Men's ready-to-wear fashion shows may remain in the past
Recently Brioni, Bottega Veneta, Burberry, Tom Ford, Vetements and Public School announced that they say goodbye to Milan Men's Wear fashion shows.
The final balance is 10 designers who have decided not to showcase their collections this year in Milan including also Calvin Klein, Roberto Cavalli and Ermenegildo Zegna.
Menswear pulls in far less money than womenswear, in terms of sales. Annual designer menswear sales are expected to reach more than US$40 billion in 2020 (6.8% increase from 2015), according to Euromonitor International, while womenswear sales are expected to rise 7.7 per cent to about US$75 billion in the same period.
One other reason menswear shows to be combined with the womenswear ones is that the women's shows draw many celebrities in their front rows, attract news photographers and broadcasters and trend wildly on social media.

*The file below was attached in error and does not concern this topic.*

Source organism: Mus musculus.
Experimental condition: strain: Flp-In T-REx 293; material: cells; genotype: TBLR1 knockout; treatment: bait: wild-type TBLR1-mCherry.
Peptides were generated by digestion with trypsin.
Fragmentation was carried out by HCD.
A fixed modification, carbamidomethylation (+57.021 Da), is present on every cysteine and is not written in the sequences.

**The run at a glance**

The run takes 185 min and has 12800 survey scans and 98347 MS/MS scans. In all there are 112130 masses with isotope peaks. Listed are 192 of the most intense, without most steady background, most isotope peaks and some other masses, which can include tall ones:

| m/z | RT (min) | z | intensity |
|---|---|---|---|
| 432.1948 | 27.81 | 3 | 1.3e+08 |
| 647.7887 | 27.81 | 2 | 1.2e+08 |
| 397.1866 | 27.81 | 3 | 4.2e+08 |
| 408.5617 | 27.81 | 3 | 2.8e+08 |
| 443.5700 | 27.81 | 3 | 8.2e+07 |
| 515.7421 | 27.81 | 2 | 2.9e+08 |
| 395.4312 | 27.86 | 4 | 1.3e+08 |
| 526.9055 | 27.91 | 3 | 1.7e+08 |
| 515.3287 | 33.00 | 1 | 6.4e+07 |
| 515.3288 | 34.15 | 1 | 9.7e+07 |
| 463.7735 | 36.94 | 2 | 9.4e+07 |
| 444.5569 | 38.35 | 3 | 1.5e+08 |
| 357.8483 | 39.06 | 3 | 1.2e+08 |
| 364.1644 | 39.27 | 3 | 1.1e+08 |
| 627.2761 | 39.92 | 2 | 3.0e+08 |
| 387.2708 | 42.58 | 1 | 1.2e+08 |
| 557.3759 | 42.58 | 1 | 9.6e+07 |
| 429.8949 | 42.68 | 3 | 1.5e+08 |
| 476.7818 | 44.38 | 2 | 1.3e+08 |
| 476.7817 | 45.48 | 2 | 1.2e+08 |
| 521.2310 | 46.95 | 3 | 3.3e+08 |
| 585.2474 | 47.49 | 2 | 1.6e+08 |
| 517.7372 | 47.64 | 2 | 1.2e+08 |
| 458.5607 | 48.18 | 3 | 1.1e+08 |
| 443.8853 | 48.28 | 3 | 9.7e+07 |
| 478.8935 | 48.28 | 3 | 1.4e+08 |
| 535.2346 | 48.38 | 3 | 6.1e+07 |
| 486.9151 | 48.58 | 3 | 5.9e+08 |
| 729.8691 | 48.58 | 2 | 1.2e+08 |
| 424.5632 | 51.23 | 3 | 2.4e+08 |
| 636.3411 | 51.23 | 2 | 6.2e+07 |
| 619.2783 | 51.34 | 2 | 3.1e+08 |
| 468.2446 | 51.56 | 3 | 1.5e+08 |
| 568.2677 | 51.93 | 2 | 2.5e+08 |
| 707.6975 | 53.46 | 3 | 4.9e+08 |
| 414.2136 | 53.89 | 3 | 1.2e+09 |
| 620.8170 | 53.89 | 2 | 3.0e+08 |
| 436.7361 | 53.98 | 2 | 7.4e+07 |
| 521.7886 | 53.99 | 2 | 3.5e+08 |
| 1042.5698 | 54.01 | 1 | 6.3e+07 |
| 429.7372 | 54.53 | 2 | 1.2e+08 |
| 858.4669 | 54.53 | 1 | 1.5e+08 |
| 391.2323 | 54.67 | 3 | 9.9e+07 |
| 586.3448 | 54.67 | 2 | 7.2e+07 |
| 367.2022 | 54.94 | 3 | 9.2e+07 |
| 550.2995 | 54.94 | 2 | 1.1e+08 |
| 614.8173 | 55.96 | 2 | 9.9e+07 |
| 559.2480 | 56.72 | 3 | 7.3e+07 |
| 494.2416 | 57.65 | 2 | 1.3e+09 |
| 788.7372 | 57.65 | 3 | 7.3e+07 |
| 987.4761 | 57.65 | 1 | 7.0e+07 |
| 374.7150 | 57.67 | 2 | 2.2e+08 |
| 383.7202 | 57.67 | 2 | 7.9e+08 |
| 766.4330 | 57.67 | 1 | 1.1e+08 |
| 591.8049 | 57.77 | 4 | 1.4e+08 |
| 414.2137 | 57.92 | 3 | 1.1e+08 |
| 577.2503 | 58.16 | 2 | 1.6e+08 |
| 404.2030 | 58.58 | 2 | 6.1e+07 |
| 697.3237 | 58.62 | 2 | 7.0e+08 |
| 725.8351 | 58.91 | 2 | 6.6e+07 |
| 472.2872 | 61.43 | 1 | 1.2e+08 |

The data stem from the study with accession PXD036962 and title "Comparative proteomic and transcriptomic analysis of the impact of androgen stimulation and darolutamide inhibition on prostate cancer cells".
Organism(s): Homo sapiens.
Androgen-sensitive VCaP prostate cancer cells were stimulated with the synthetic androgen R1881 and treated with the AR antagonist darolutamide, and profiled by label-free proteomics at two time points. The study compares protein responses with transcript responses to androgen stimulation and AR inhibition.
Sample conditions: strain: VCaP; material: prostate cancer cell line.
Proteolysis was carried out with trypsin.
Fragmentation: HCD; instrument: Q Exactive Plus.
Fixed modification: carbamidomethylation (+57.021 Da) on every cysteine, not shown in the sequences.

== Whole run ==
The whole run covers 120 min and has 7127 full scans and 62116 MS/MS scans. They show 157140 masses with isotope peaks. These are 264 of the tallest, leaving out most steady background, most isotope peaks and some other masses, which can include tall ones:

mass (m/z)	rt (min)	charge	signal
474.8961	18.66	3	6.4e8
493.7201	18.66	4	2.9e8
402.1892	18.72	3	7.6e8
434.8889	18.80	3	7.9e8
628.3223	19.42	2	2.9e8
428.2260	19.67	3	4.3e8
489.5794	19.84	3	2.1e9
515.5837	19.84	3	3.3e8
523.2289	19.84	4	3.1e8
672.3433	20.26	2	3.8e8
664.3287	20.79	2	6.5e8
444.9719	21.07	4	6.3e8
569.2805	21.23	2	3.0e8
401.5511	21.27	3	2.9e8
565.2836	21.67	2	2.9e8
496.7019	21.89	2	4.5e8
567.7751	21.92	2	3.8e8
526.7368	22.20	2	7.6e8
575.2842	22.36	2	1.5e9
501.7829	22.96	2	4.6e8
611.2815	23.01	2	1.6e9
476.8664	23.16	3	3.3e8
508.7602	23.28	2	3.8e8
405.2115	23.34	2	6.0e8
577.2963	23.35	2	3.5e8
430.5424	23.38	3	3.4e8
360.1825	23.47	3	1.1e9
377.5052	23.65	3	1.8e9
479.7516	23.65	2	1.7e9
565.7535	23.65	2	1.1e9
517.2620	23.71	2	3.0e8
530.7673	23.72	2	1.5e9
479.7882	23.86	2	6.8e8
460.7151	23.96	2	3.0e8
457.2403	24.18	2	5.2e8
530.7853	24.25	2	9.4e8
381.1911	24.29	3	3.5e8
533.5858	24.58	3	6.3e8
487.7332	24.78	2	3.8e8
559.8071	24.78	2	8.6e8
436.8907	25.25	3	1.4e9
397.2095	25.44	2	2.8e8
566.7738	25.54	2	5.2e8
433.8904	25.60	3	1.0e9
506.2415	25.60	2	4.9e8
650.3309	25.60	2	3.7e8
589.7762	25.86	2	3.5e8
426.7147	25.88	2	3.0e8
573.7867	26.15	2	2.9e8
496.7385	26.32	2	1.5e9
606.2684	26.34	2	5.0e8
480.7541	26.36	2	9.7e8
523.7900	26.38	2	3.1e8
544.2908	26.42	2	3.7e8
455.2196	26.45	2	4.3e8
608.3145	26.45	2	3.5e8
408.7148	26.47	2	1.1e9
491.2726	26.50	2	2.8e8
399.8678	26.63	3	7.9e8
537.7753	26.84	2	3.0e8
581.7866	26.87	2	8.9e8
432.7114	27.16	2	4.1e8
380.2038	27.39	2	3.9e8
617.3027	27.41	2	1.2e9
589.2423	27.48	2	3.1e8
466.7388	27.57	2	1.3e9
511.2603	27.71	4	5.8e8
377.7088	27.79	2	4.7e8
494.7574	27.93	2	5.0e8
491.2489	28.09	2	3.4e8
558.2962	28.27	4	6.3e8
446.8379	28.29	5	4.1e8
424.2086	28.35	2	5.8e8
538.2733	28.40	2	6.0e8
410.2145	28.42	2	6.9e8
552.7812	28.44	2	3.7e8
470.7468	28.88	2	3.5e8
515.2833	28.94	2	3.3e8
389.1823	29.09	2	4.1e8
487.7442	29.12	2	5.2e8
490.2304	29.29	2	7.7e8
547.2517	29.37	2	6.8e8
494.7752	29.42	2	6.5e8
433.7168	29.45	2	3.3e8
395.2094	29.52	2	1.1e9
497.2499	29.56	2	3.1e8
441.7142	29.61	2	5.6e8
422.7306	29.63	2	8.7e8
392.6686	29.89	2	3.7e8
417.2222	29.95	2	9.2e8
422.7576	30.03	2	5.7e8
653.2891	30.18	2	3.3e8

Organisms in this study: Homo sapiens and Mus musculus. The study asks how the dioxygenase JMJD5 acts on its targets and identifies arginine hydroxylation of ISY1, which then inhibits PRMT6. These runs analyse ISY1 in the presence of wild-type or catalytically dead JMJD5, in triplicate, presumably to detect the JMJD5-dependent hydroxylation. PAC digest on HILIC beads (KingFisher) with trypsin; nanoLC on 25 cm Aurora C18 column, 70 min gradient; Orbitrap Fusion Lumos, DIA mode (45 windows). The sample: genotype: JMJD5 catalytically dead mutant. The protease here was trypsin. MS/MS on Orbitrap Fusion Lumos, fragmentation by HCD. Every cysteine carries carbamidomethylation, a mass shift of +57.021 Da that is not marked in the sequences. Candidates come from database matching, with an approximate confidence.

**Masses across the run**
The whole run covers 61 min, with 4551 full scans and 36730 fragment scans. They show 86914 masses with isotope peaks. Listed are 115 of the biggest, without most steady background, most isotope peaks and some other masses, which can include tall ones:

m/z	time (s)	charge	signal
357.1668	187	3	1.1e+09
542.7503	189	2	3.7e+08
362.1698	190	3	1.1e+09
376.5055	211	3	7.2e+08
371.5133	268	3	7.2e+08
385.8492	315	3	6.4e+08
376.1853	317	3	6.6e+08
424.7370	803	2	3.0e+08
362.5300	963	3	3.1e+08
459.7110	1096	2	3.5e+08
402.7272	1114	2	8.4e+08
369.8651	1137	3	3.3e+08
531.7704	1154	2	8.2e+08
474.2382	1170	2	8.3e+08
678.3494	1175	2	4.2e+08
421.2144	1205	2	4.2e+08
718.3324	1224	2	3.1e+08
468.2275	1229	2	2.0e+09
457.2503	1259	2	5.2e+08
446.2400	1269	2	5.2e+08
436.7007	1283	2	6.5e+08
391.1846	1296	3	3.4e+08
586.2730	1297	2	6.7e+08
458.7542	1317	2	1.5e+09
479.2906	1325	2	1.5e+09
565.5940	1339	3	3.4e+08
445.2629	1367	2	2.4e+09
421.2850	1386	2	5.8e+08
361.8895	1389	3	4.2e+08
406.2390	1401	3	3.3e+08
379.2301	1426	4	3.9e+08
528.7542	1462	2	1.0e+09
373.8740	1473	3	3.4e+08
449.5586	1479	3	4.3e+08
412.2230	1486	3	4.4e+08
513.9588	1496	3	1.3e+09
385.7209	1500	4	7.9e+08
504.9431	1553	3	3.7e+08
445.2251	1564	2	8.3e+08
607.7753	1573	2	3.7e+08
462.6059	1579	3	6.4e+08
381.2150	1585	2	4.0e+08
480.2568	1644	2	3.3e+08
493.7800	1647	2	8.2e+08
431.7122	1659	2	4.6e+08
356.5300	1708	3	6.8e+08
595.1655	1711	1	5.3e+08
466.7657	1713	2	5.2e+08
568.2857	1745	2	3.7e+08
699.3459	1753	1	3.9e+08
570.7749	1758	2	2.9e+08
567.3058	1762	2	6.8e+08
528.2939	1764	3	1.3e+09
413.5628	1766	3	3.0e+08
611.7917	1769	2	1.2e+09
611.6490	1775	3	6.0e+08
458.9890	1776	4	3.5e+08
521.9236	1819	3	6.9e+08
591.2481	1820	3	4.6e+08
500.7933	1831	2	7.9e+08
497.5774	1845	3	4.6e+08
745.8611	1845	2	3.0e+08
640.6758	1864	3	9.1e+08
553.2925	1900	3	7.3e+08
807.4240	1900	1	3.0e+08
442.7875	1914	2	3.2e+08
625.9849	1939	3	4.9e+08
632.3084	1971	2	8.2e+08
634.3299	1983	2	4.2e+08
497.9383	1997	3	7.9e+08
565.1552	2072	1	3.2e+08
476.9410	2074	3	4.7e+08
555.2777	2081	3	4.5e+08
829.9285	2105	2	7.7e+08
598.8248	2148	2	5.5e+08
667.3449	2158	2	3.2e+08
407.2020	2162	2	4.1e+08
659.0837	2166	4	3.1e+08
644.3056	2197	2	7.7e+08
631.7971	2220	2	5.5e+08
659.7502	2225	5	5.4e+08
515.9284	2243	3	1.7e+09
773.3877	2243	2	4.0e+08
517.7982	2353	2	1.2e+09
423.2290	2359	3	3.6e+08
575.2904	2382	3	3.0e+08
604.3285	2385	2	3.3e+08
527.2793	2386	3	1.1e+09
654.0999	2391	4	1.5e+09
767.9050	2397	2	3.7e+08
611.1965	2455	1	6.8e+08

Social media is heavily influencing the industry, speeding up demand for new products and allowing fashion brands to reach out to potential customers more directly and inexpensively.
On the other hand, men started to demand made-to-measure clothing that fits and is produced from high quality wool fabrics that they can choose themselves, rather than wear fancy suits made from polyester, for example. And they have plenty of choices to do that - going to bespoke tailors, made-to-measure ateliers, travelling tailors or even ordering directly from the factories in Eastern Europe.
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